Listing budget targets, private investment and bank liabilities as the main challenges for India, Moody's has projected India's gross value added (GVA) growth to rise to 7.7 percent this fiscal with mixed trend in inflation.
Listing budget targets, private investment and bank liabilities as the main challenges for India, Moody’s has projected India’s gross value added (GVA) growth to rise to 7.7 percent this fiscal with mixed trend in inflation.
At a press conference here, Marie Diron, Senior Vice President with Moody’s Sovereign Group, saw India’s credit rating materialising in the medium term based on reforms, which could potentially stabilise the macro-economic environment that is conducive to fiscal consolidation.
“In the nearer term, challenging budget targets could lead to significant spending cuts late in the fiscal, especially since in the first four months of the fiscal year, 74 per cent of the whole year’s budget target has already been reached,” Moody’s Investors Service said.
Besides Diron, the press conference was addressed by Aditi Nayar, Senior Economist with ICRA, an affiliate of Moody’s in India, who expected the country’s growth-inflation dynamics to display mixed trends during the current fiscal.
“Specifically, growth of GVA (gross value added) at basic prices is set to improve to 7.7 per cent from 7.2 per cent in FY2016 on the back of domestic consumption demand, amid a hardening of CPI inflation to an average of 5.1 per cent from 4.9 per cent over the same period,” she added.
Gross value added as opposed to gross domestic product is considered a better measure of economic performance as it excludes taxes and subsidies while calculating a country’s output.
According to Moody’s, some measures, if effectively implemented, can push India’s growth, notably an easing of restrictions on foreign direct investment to foster productivity, bankruptcy law for enhancing investor confidence and measures aimed at ease of doing business.
“However, these reforms will ease rather than remove some of the hurdles to robust and sustained investment, and therefore growth in India. In the nearer term, private investment will remain weak as corporates in investment-intensive sectors are burdened by elevated debt,” it said.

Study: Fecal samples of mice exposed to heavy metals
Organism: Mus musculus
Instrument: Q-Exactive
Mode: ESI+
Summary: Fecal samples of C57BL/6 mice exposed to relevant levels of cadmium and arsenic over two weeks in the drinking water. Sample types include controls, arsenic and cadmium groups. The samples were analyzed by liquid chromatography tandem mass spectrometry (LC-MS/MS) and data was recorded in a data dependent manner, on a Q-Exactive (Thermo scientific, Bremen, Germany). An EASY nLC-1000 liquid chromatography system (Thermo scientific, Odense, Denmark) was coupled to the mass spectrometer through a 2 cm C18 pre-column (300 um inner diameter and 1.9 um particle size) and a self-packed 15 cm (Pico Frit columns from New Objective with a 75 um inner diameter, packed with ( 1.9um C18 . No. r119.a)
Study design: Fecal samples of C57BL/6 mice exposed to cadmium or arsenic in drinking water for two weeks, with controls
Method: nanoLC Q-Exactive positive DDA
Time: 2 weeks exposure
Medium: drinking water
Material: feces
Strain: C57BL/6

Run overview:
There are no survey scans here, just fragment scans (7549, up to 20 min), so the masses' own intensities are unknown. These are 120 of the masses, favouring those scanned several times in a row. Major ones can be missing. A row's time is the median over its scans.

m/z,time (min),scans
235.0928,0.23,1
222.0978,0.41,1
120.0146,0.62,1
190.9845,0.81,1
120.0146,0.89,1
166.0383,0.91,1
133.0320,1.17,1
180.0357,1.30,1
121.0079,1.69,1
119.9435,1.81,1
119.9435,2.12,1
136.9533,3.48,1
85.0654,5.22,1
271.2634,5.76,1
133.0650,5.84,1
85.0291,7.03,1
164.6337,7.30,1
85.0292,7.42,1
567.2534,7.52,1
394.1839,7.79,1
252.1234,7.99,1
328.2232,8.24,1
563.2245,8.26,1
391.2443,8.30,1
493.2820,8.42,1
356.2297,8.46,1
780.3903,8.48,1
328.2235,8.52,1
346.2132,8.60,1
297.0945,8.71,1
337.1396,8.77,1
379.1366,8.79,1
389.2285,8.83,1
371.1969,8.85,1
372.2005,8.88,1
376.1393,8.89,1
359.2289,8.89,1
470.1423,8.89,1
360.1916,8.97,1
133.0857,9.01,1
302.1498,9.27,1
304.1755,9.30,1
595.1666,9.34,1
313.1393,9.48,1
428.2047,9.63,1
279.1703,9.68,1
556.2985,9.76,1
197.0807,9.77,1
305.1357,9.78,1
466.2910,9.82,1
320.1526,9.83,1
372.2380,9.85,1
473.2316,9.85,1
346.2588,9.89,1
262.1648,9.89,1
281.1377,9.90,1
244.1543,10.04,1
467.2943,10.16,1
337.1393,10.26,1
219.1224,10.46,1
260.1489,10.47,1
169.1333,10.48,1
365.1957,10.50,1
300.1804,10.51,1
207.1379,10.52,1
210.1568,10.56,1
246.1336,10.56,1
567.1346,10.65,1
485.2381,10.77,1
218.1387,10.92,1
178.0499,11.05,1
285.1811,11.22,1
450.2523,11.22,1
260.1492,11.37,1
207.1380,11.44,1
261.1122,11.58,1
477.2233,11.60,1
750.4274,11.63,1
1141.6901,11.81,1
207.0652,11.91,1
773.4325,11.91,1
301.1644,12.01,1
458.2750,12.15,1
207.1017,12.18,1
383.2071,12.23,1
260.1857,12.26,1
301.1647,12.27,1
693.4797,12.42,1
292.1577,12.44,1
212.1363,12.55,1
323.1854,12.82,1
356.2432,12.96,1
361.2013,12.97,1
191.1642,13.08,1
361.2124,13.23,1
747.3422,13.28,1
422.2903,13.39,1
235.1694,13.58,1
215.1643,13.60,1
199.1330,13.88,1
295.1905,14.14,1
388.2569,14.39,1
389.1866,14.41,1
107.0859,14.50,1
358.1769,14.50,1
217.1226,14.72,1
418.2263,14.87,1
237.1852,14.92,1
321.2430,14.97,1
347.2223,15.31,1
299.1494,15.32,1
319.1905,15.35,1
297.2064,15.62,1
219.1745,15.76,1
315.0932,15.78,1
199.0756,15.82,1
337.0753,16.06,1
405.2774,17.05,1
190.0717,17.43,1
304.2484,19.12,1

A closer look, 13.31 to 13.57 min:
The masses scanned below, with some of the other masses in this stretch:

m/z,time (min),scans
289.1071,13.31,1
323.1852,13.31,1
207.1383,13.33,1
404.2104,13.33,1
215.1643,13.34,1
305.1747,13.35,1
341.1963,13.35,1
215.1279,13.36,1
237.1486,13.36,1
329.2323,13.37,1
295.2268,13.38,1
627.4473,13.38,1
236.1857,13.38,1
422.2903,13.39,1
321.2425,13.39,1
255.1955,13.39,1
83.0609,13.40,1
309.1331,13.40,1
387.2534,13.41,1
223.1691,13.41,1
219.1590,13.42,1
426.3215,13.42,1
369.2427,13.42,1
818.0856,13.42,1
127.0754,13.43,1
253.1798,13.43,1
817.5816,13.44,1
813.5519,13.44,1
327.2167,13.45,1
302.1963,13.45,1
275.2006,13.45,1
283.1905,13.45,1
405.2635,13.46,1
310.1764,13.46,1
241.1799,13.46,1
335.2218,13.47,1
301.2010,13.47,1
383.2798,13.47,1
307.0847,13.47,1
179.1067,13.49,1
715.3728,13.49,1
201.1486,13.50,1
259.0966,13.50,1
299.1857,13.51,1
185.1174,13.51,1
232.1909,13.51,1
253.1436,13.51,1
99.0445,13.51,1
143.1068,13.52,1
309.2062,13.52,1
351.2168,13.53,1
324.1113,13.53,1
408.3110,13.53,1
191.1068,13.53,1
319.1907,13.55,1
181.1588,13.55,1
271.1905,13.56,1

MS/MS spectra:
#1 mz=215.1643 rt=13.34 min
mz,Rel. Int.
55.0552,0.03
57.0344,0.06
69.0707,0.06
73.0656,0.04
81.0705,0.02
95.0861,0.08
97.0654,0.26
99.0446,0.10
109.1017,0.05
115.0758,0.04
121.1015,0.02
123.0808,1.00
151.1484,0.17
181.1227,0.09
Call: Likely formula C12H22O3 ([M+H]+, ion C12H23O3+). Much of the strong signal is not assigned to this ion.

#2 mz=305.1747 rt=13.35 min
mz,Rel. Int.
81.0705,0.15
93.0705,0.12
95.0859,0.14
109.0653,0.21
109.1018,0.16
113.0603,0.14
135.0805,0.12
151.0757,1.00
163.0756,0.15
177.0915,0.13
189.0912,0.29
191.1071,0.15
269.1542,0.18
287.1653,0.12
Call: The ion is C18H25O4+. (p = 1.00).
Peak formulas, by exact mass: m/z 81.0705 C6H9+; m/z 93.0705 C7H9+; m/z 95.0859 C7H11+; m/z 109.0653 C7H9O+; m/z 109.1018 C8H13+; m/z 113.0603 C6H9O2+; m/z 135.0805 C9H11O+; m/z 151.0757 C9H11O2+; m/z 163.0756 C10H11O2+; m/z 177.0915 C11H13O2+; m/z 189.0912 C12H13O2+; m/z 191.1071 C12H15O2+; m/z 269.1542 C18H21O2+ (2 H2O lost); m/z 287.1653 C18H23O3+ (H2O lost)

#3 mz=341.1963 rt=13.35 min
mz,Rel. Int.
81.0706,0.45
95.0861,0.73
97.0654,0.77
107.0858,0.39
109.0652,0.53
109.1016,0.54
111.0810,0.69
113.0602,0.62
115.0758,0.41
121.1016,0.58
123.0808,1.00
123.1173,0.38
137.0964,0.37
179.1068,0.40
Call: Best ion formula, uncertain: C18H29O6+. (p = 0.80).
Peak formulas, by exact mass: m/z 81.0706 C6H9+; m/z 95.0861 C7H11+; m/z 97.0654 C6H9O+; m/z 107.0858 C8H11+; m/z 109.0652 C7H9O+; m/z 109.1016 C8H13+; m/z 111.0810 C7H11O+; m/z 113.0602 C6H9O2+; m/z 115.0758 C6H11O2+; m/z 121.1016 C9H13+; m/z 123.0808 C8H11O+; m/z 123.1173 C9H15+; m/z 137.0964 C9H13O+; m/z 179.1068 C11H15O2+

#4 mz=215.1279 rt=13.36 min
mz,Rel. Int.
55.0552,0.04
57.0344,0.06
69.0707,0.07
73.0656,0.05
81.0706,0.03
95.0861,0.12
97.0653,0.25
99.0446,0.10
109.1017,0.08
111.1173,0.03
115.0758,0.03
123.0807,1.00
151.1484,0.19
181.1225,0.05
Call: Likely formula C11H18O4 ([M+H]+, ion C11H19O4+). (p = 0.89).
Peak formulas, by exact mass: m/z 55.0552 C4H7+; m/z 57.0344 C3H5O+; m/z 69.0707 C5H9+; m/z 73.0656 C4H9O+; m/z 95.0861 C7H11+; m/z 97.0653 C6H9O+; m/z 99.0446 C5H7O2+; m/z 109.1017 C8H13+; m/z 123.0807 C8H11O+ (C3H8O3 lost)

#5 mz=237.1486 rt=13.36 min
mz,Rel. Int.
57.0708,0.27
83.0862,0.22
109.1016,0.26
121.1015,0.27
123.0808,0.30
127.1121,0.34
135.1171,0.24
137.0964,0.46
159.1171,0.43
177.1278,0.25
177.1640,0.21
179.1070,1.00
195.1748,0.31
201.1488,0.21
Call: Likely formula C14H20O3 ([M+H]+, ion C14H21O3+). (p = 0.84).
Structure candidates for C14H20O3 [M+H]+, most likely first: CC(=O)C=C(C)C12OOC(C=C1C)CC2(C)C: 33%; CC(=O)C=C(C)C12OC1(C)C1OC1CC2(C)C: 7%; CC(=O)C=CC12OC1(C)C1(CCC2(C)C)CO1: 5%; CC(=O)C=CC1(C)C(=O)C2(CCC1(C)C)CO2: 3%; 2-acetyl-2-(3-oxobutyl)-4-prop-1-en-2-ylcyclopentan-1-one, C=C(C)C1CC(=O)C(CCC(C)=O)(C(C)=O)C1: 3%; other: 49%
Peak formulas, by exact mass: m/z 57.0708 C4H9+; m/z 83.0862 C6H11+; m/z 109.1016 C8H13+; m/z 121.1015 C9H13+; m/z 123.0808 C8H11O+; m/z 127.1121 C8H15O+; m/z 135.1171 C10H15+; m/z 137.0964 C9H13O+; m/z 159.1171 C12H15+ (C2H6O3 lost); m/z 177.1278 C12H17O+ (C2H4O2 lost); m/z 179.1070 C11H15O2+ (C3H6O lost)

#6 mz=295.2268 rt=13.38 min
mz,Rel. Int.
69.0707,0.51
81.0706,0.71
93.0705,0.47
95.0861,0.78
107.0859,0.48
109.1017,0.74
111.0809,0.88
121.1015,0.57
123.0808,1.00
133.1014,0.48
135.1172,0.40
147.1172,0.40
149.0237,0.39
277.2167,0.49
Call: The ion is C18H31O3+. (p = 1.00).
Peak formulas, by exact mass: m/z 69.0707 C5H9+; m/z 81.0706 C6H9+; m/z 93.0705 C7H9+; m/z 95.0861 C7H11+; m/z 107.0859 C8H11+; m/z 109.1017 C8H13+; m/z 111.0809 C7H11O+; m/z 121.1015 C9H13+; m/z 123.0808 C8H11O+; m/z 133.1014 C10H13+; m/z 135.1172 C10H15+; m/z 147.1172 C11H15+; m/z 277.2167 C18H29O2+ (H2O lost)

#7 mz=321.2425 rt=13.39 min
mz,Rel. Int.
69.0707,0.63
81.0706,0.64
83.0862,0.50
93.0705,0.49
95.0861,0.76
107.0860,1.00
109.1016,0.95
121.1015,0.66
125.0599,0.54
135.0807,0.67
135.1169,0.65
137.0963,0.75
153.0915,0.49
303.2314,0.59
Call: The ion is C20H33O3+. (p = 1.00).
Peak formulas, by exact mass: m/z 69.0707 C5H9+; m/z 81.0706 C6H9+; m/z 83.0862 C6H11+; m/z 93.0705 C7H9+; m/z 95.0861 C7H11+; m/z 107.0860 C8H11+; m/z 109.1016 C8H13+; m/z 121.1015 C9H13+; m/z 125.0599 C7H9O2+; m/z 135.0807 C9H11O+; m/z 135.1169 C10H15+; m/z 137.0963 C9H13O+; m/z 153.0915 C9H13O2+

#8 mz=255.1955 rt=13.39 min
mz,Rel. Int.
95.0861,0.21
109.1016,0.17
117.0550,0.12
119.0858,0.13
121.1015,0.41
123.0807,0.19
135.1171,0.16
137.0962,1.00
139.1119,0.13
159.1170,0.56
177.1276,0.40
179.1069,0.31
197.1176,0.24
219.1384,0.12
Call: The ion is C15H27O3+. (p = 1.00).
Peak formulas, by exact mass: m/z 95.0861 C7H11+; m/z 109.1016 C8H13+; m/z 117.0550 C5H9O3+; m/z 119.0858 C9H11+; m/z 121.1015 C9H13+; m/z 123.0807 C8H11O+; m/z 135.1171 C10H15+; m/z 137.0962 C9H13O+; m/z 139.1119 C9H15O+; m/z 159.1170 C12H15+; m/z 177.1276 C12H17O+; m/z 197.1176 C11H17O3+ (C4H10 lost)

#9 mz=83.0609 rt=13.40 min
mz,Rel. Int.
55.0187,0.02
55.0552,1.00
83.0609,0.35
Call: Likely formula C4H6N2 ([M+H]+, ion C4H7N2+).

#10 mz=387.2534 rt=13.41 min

The economy will also remain vulnerable to monsoon rains due to partial crop irrigation and slow progress in creating food storage and transport infrastructure. Infrastructure will continue to constrain investment, and foreign investment can’t make up domestic investment, it added.
“Structural hurdles will continue to constrain private sector investment and growth, and banking sector will continue to pose contingent liability risks to the government over the near to medium term,” it said.
The agency advocated a multi-pronged, but step-wise approach, to reforms to ensure stable, robust growth, moderate inflation and narrower budget deficits. It also expected the monetary policy to focus on containing inflation, and said this was a credit positive for India.
“In terms of the monetary policy framework, the Government of India has notified retail inflation target of 4 per cent, within a tolerance band of 2-6 percent until March 2021. Such a scenario would help to anchor inflationary expectations,” said Diron.
Speaking about the shift to a pan-India goods and service tax regime, Moody’s said this will only enhance revenue collection for the government over time, through better tax compliance and higher profits, as businesses save on tax administration costs.
The agency said banking sector risk will also remain a constraint on India’s sovereign ratings.
“While bad asset recognition is a first step, the measure does not strengthen the resilience of banks, and therefore does not reduce the contingent liability risks for the sovereign,” it said in a statement issued at the conference.
“Moody’s estimates that fiscal costs of equity injections in public sector banks are manageable, although they are larger than currently budgeted and will add to the government’s challenge in meeting its fiscal targets.”